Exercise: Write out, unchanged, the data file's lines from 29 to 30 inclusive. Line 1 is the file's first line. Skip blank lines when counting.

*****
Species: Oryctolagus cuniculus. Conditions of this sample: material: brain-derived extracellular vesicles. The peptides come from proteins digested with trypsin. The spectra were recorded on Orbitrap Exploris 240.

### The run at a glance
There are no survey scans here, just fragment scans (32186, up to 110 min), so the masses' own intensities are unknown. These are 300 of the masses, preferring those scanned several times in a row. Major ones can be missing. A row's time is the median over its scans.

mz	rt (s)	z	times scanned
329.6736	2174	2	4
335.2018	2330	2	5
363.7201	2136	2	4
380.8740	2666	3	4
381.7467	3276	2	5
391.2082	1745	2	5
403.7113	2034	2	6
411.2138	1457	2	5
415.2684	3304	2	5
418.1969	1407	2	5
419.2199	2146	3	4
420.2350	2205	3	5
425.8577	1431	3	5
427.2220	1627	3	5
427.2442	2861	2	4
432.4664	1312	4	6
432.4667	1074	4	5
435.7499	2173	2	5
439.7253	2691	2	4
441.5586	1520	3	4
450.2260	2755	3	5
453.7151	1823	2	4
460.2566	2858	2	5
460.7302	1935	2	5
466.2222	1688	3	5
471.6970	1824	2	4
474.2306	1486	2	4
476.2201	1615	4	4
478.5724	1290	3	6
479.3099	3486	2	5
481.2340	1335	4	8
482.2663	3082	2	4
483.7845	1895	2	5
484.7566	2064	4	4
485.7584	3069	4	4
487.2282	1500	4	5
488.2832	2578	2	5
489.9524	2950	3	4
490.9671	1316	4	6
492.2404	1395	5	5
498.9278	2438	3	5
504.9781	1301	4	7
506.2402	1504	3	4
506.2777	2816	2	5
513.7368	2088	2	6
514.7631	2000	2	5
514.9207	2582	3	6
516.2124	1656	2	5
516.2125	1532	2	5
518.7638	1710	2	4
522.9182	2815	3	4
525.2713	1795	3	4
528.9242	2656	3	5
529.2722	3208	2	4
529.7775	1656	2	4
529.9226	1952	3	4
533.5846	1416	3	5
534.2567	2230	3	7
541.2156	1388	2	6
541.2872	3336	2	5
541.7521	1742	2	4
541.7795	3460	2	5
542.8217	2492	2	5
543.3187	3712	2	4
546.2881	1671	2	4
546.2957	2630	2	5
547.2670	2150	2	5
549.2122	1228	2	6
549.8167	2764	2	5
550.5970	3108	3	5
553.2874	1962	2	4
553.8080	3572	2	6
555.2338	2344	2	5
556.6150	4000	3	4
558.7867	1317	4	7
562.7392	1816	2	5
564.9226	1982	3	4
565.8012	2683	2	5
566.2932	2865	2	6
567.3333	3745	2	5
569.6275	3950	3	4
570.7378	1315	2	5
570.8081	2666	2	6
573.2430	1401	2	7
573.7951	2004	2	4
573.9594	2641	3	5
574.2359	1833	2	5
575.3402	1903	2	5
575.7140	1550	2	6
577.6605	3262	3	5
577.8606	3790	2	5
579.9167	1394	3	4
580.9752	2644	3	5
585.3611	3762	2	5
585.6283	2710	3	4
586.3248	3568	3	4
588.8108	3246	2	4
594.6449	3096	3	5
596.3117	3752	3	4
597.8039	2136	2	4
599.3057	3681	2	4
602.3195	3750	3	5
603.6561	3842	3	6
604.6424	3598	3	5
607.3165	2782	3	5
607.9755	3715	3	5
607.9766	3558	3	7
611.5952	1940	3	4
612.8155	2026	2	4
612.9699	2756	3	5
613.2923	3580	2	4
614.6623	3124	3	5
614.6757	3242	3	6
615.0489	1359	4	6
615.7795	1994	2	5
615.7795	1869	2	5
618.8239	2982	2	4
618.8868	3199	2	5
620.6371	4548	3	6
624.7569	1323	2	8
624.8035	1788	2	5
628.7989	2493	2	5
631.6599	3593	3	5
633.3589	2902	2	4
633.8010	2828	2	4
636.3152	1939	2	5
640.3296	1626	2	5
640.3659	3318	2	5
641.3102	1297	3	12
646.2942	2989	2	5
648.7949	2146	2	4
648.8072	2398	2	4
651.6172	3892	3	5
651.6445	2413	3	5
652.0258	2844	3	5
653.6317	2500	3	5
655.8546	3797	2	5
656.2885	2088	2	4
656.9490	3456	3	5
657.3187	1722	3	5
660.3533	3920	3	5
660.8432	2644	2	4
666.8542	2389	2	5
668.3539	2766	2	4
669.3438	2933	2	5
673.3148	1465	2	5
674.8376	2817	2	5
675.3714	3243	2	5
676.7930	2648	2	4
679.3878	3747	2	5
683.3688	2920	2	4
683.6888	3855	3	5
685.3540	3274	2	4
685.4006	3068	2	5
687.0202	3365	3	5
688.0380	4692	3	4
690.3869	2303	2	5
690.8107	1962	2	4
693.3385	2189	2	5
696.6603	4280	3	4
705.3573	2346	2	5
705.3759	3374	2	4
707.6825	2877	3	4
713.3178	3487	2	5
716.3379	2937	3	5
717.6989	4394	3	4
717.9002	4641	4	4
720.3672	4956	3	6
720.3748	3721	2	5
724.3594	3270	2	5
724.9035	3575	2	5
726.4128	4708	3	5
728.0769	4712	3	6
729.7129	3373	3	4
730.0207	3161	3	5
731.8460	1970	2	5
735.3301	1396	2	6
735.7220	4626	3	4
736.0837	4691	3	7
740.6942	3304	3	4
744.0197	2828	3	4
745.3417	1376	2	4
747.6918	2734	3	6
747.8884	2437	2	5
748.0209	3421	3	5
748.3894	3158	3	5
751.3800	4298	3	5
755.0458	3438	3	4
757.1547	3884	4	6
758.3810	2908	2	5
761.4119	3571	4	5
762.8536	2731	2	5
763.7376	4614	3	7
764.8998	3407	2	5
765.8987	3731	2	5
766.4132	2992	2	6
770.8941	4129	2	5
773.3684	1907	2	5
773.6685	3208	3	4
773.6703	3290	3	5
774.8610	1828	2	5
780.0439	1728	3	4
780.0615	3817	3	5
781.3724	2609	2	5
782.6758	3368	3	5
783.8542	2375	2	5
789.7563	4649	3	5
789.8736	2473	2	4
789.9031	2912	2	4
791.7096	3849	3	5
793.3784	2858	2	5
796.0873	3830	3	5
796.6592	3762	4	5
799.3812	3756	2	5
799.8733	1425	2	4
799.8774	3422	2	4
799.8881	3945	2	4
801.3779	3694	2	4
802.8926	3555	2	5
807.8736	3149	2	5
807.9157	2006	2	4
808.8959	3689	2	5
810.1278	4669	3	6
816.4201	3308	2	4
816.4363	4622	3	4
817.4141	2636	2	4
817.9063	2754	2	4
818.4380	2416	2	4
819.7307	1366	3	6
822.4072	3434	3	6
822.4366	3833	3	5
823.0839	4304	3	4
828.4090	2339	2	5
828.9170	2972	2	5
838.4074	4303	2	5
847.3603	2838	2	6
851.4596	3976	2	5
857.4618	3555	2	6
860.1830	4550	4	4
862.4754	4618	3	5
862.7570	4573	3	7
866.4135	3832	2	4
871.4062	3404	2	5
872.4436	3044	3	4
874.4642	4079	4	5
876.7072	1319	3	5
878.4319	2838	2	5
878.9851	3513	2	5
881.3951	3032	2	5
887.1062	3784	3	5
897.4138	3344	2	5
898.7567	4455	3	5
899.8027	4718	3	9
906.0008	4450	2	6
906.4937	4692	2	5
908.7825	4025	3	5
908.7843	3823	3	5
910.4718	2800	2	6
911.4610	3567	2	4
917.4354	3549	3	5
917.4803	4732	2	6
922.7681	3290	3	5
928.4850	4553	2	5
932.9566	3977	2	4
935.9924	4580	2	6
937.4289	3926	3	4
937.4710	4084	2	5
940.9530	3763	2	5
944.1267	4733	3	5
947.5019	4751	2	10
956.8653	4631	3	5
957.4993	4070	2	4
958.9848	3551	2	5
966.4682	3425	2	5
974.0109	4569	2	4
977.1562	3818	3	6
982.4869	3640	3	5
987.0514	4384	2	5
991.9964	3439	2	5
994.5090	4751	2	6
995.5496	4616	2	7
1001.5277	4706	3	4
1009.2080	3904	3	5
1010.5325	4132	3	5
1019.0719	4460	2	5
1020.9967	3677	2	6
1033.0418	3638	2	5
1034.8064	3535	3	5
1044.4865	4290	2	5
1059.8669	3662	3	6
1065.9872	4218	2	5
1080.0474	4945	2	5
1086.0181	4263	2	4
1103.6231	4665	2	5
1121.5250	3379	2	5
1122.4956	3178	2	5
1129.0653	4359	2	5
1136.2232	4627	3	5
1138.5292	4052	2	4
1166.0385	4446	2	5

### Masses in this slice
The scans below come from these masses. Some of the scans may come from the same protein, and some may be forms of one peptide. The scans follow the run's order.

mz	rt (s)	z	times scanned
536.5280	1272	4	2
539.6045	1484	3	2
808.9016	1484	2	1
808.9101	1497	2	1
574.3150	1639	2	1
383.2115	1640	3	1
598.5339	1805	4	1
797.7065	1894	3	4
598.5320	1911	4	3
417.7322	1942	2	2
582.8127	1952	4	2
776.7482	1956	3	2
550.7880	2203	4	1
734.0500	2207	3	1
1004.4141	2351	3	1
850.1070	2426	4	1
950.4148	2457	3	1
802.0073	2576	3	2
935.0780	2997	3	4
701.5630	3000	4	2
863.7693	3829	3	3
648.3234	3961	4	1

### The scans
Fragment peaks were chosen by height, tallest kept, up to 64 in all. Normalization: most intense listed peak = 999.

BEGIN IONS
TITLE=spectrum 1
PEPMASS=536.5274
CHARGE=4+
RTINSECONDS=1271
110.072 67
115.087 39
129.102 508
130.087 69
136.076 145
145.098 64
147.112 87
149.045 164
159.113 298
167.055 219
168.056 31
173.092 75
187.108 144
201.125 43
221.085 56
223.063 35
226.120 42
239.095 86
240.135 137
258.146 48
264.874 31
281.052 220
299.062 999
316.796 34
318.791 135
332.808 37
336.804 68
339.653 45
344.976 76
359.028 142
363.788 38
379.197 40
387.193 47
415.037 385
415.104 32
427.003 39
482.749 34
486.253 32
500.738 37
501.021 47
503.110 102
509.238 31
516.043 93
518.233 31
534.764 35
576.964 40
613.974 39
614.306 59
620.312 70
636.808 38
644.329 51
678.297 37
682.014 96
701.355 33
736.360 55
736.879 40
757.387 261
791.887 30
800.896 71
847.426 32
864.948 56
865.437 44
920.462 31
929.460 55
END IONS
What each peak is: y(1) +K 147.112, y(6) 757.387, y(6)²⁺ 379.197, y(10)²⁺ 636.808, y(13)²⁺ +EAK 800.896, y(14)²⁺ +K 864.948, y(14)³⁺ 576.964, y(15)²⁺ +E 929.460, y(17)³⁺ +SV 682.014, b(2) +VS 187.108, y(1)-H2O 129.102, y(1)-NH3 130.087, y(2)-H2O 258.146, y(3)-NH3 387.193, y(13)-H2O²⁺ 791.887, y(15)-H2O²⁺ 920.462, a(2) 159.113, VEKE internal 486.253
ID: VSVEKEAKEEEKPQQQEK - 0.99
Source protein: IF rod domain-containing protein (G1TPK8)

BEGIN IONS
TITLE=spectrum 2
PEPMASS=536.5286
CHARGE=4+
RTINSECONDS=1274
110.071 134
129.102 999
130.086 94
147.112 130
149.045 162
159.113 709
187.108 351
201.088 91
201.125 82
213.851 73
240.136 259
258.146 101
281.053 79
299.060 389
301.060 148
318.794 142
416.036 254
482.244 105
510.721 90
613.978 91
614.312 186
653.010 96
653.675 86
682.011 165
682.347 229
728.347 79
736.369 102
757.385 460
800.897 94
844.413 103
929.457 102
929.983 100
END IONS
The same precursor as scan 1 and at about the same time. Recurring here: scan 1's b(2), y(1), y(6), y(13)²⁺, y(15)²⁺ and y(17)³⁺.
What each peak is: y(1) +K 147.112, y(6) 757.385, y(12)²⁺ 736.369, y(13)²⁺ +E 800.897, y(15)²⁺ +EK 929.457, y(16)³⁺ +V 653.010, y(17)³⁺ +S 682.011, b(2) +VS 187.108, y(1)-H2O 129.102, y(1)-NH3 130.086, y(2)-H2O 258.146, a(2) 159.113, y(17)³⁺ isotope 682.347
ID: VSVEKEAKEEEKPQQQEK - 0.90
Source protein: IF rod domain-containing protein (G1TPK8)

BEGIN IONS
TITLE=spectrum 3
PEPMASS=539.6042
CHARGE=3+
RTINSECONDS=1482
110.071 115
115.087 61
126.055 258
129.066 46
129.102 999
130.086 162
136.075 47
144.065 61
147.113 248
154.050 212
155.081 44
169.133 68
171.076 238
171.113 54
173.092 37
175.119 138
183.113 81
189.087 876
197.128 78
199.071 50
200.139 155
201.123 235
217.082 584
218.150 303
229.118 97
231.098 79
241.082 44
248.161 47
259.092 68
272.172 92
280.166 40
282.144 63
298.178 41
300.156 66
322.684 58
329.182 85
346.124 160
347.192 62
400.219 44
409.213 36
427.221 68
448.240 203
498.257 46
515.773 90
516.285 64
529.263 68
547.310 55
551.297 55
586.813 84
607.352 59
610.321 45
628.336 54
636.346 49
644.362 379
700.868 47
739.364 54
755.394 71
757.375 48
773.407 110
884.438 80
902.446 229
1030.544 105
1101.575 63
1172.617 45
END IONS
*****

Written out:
466.2222	1688	3	5
471.6970	1824	2	4